California Water Rights

DATA SOURCE: State Water Resources Control Board (SWRCB)

CALIFORNIA WATER RIGHTS depicts information from the electronic Water Rights Information Management System (eWRIMS) database. Responding to the challenges we face in California, where water used for agricultural, environmental, and urban purposes is highly contentious in times of naturally occurring droughts, the sculpture is an exploration into how we as a society attempt to permit and regulate the right to use water to maintain this precarious balance of needs.

Strands of ball chain hang from a meandering metal river. Each strand represents 1,072 of the largest permitted water users in California. The length of each strand correlates to the amount of water each user holds the right to, and the color represents the type of entity. This permanent architectural installation in the atrium of an office building spans 3 floors. Each ball represents 1 acre-foot of water, or just under 326,000 gallons. There are over 11,000 feet of ball chain in the sculpture, conveying the immense amount of water allocated - greater than how much water is naturally available. The sculpture allows the viewer to directly experience and gain knowledge about the current water allocation system and to consider where our priorities as a society are in how we manage shared and precious resources.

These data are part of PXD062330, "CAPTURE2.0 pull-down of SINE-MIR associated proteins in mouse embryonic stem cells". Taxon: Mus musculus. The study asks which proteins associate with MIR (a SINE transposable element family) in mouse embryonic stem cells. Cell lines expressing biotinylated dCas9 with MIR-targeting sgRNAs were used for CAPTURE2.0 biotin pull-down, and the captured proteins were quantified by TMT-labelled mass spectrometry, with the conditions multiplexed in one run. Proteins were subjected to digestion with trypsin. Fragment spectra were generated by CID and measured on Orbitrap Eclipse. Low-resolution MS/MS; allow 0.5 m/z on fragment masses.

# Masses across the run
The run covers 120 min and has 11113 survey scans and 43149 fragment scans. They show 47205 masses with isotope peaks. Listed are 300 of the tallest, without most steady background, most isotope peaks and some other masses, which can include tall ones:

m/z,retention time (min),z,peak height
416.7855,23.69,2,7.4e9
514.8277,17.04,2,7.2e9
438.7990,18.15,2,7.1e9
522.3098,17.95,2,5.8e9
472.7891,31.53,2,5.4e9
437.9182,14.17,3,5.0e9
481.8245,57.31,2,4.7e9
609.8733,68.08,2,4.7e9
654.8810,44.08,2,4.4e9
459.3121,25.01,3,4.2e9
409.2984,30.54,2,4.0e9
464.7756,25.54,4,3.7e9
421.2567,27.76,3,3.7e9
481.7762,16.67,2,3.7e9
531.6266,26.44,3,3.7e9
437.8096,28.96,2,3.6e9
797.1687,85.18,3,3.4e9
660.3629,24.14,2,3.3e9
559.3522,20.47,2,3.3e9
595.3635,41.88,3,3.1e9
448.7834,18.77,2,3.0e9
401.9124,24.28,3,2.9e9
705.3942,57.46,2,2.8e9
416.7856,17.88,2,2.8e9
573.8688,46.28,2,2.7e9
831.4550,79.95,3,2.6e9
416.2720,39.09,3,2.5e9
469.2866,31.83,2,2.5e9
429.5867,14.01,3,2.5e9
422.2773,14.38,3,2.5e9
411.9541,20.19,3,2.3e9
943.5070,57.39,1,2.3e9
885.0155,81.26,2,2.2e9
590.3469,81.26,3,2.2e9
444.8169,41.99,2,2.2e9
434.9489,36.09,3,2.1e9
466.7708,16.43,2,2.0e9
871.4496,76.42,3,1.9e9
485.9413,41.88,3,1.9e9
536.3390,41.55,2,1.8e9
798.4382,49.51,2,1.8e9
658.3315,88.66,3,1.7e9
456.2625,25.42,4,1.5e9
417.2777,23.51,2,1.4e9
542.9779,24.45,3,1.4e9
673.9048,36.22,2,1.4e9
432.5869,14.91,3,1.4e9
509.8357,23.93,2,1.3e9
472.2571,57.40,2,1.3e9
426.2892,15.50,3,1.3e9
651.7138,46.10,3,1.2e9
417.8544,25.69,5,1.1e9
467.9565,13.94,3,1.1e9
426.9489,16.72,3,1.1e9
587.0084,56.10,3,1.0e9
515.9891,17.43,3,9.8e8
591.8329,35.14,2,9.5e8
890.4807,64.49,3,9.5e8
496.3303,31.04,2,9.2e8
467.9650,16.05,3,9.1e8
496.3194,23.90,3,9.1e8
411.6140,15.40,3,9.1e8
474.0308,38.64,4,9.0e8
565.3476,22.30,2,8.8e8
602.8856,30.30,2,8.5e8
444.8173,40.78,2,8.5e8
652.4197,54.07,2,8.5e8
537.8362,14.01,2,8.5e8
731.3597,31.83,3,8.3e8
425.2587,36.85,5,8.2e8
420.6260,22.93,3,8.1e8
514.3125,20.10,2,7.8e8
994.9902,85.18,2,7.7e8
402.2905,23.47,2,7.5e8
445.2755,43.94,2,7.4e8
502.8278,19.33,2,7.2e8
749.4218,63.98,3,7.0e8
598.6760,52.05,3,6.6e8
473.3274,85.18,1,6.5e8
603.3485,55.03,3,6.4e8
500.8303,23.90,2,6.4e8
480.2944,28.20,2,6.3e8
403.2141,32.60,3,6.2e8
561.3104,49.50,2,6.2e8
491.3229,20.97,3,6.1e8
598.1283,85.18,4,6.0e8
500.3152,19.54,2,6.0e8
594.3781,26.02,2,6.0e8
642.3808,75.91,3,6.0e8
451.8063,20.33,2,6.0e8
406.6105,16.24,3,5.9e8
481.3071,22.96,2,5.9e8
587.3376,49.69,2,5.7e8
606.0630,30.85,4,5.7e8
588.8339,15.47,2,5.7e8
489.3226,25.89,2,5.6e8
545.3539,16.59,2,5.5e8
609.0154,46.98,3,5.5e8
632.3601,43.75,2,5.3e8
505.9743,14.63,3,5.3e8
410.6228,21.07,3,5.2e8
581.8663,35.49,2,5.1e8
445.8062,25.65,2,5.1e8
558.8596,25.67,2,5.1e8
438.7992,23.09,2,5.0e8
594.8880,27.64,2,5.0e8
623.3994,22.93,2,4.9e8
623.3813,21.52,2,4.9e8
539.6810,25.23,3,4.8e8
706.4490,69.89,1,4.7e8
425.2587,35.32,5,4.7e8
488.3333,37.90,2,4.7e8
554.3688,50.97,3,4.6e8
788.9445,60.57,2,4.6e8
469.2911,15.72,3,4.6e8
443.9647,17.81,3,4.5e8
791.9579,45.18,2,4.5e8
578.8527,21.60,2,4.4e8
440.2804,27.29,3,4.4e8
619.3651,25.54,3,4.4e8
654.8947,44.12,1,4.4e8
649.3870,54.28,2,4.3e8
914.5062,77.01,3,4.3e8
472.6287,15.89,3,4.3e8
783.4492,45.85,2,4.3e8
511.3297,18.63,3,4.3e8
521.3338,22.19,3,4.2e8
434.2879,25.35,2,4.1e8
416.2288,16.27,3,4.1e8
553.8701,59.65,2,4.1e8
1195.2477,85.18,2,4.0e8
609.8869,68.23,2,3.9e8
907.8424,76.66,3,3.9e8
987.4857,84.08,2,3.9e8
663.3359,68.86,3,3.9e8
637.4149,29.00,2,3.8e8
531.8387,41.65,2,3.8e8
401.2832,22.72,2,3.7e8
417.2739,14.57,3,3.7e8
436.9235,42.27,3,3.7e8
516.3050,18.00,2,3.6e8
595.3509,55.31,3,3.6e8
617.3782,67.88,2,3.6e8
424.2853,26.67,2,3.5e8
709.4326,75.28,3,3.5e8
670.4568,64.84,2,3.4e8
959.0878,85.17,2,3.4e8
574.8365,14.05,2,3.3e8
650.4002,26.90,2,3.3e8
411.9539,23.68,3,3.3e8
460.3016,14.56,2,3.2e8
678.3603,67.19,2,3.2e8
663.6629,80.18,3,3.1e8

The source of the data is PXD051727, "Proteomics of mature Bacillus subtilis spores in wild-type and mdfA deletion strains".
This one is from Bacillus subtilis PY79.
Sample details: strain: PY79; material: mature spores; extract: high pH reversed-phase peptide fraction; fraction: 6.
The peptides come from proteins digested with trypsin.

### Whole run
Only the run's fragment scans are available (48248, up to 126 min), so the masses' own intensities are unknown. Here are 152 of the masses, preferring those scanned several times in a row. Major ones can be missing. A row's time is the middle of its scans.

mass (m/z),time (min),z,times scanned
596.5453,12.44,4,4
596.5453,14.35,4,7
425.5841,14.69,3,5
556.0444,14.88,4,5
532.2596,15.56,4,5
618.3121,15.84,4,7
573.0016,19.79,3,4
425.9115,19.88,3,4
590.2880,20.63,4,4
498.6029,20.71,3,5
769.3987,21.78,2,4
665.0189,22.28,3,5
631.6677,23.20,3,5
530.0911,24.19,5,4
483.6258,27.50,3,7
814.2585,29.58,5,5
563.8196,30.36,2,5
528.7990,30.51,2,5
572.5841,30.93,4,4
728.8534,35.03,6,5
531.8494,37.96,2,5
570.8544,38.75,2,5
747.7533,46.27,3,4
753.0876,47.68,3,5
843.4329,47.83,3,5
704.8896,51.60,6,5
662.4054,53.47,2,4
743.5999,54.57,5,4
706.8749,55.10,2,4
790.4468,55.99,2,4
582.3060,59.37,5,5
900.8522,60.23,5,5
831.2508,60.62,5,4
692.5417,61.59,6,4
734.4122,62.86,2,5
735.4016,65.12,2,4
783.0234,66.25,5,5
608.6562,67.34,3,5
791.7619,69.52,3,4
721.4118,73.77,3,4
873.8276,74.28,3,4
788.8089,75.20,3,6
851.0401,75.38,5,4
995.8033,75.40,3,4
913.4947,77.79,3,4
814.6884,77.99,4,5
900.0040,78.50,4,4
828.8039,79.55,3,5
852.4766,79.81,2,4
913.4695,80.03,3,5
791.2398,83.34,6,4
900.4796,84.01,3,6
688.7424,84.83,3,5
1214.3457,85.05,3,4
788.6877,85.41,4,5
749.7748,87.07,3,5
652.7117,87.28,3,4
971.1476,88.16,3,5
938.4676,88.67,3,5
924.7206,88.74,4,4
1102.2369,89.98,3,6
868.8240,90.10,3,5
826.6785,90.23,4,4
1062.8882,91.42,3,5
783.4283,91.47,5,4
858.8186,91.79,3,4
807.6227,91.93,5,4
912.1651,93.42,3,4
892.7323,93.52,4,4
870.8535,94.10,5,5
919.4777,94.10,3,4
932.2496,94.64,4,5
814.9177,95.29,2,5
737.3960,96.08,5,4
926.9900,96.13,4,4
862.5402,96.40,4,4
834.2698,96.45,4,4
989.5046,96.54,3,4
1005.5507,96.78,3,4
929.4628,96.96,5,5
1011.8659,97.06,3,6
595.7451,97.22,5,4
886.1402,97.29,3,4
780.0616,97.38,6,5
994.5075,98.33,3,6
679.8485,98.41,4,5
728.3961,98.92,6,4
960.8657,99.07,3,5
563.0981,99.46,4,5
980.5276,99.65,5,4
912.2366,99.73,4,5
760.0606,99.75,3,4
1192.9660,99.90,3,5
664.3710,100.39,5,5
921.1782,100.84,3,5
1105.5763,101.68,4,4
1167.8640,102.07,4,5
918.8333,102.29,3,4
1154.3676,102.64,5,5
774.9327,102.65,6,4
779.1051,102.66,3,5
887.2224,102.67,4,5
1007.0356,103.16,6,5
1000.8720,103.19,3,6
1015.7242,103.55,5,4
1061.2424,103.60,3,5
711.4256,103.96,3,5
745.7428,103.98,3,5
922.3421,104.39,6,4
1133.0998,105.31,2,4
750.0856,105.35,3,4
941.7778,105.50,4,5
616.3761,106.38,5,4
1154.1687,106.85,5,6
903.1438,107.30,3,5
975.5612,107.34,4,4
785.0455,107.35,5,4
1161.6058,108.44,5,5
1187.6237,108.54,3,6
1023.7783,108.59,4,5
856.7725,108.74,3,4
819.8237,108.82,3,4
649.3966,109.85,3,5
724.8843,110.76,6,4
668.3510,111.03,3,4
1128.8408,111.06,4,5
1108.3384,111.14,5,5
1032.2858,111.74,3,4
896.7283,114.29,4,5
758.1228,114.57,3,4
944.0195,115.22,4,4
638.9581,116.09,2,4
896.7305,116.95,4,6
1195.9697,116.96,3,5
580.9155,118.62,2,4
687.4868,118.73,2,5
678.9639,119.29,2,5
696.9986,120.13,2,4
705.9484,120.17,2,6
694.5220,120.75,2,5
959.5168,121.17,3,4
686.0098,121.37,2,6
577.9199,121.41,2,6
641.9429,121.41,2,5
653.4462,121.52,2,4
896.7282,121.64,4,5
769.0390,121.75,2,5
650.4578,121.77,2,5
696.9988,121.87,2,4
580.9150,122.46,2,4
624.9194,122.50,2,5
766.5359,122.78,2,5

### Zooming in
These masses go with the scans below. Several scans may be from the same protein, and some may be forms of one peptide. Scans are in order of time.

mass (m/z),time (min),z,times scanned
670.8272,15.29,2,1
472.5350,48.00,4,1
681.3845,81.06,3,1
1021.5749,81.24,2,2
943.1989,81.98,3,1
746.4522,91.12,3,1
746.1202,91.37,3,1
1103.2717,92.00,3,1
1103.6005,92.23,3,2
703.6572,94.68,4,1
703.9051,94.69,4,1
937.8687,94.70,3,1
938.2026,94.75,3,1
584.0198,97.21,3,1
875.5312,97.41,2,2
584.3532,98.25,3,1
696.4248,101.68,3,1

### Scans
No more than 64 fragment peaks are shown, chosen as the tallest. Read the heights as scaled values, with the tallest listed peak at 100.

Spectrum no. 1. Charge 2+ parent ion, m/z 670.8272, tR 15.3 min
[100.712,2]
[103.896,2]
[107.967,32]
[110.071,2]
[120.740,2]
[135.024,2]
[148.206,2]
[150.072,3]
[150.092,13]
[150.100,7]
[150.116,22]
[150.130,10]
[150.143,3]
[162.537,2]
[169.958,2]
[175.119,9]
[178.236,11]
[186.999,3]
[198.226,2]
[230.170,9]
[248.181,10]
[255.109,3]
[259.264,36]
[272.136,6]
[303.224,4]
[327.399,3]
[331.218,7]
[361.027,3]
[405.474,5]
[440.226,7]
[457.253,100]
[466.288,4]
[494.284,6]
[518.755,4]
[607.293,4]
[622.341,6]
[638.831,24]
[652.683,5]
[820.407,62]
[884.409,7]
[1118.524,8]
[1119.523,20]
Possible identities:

California Water Rights was recognized in the top 100 list for the prestigious 2017 CODA Awards. CODA recognizes outstanding collaborations in Art and Design.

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